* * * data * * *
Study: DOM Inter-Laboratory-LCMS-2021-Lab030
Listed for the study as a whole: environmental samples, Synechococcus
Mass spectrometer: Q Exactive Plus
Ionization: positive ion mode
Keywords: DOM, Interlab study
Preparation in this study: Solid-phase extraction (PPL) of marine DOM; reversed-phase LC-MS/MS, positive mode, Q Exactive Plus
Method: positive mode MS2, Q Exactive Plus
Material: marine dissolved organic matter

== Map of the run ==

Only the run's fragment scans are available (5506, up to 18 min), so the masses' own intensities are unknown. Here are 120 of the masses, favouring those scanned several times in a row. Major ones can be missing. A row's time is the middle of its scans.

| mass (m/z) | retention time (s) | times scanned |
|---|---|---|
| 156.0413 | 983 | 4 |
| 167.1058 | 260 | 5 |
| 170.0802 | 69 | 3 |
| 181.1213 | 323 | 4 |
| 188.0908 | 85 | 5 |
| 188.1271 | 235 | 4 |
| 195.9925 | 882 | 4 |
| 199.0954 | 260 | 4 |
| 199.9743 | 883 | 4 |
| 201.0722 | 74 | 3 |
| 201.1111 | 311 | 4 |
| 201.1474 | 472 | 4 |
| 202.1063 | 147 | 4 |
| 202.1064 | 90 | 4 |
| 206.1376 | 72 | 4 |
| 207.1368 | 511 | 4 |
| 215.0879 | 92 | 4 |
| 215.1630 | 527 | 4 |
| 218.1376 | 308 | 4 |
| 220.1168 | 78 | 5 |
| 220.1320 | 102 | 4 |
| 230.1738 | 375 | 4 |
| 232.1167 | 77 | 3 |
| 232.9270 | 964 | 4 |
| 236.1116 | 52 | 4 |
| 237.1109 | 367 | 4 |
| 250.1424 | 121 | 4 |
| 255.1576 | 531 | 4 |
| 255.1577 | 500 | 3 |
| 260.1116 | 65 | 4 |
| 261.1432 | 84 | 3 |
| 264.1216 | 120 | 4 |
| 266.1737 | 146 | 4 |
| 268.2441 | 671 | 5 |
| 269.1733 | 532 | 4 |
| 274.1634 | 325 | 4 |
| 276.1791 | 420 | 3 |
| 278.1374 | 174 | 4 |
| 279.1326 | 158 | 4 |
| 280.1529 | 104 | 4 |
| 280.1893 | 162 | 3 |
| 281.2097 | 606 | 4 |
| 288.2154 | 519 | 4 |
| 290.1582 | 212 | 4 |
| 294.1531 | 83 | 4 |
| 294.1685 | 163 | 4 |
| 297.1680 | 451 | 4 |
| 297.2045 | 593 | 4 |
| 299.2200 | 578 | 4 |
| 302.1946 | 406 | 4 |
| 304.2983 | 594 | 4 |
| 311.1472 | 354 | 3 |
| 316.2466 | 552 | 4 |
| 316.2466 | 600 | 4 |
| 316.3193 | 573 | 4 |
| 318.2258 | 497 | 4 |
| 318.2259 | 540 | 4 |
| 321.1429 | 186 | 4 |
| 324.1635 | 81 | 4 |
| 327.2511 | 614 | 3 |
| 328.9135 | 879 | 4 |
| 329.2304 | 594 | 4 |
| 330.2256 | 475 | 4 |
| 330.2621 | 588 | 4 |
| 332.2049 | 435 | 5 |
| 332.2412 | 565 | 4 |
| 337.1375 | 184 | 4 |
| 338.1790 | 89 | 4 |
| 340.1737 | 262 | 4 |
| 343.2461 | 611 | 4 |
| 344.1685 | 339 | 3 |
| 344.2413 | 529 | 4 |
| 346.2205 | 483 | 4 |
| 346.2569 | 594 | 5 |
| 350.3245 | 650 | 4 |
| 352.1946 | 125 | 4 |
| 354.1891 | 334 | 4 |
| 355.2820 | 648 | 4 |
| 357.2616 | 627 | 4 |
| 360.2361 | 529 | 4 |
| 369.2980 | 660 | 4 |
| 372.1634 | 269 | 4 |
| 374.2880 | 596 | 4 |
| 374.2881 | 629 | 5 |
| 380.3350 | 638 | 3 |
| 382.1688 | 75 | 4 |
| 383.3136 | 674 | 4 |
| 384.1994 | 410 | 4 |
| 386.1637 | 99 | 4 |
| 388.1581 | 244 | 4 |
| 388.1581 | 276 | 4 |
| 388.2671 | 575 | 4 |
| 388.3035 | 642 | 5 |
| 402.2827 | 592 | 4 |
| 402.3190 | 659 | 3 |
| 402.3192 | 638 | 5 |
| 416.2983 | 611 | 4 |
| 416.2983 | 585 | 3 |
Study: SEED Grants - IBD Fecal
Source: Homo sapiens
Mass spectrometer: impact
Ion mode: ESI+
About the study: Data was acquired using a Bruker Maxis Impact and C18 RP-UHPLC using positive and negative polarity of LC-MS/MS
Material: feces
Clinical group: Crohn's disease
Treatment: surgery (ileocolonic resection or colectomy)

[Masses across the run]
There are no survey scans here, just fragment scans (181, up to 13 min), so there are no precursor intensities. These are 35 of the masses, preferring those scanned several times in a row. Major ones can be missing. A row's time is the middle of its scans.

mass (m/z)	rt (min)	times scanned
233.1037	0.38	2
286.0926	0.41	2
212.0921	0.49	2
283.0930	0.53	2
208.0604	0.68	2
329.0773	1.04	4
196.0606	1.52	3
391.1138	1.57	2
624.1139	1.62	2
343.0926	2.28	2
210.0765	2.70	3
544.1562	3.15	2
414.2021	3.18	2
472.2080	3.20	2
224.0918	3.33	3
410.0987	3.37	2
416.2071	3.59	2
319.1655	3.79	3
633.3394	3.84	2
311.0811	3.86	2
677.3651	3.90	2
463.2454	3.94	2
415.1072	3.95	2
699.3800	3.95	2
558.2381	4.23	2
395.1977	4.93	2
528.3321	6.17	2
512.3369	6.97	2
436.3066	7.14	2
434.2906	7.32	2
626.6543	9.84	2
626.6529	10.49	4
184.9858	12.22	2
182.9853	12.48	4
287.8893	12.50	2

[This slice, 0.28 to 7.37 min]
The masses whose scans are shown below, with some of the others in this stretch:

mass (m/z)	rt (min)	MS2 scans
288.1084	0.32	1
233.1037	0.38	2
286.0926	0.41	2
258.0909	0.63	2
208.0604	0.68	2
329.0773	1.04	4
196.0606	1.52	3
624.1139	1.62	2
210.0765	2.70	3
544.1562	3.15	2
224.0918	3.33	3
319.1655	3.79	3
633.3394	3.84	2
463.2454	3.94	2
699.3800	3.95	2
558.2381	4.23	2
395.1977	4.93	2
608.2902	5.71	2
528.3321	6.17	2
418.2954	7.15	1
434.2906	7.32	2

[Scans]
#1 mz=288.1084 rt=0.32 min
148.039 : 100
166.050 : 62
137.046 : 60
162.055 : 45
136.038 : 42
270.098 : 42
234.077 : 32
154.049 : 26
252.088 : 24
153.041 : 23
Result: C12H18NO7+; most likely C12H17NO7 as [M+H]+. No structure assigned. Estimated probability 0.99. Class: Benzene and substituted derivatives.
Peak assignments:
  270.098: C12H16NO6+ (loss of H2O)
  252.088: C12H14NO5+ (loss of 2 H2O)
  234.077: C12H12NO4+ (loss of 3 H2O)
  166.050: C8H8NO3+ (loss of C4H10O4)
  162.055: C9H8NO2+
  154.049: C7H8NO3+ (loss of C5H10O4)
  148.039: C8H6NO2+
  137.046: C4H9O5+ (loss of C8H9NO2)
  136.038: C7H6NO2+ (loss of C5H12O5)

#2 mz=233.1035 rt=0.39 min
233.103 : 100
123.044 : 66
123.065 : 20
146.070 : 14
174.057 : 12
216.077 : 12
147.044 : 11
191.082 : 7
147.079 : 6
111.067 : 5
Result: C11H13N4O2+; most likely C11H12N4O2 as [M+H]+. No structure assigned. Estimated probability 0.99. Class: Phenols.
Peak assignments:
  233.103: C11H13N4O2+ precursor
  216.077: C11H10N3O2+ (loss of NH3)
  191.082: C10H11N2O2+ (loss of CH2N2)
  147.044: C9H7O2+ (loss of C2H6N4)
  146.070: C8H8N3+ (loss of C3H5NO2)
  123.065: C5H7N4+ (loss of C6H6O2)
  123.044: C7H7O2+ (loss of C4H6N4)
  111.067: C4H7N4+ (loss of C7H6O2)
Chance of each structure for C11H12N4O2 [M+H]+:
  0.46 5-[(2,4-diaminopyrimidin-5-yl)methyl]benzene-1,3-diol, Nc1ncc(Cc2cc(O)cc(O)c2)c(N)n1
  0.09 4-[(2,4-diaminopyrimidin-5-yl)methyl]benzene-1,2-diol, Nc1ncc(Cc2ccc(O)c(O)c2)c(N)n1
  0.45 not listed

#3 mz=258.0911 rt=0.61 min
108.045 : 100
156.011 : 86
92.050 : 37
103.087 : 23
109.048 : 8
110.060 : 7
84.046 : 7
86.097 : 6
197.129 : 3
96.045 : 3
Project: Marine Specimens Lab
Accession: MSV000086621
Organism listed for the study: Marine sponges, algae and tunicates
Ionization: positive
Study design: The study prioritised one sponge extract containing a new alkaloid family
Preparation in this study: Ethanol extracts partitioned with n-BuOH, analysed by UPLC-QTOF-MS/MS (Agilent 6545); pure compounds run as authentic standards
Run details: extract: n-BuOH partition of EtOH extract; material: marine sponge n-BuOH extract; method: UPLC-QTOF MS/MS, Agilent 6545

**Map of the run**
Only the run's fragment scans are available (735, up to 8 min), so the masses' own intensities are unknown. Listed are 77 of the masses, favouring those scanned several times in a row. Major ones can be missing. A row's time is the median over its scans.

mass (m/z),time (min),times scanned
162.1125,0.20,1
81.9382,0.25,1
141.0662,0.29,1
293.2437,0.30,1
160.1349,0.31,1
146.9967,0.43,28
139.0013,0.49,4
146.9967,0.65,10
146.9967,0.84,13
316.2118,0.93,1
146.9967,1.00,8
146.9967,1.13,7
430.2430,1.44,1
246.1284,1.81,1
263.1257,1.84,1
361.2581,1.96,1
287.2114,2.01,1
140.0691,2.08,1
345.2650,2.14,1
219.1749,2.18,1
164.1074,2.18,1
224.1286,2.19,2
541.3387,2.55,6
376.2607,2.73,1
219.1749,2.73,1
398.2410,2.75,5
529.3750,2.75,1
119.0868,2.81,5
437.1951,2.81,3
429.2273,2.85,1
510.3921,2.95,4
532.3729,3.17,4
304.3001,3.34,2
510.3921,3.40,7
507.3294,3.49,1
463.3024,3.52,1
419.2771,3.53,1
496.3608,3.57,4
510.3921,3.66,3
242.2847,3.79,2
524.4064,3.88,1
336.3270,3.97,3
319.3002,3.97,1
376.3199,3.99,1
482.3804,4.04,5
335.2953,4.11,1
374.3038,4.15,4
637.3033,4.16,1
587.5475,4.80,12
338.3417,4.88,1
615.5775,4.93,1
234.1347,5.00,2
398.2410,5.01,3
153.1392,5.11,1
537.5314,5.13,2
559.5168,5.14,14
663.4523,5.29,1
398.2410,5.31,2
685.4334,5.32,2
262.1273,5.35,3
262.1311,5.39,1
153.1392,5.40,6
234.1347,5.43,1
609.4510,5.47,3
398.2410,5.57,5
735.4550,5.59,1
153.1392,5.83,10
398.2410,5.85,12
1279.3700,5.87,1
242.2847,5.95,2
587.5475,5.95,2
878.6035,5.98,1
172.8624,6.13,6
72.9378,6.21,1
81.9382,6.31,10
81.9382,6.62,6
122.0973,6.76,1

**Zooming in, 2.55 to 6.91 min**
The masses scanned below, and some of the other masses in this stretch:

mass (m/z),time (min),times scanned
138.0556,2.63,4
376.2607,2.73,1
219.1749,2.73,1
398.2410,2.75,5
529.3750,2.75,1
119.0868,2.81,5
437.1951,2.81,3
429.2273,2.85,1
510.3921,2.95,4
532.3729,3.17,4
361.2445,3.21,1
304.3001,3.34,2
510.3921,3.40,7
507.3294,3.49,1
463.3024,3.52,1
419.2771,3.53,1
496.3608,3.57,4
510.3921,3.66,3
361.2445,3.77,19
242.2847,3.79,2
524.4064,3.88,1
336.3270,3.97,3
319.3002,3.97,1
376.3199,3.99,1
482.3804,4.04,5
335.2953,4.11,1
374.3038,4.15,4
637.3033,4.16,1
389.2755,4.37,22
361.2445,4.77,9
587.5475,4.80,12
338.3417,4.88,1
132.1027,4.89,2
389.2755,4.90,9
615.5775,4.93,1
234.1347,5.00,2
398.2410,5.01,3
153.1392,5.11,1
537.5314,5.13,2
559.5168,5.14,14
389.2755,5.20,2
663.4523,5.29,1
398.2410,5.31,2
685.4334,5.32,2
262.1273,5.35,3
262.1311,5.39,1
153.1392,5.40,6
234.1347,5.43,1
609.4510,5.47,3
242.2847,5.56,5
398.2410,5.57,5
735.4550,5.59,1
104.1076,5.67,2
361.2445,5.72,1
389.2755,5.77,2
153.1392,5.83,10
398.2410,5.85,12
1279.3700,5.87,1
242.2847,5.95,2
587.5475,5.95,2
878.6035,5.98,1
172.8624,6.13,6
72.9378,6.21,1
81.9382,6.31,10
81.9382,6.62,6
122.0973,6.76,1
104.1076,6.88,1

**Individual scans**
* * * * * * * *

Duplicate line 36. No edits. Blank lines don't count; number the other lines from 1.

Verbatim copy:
| 232.9270 | 964 | 4 |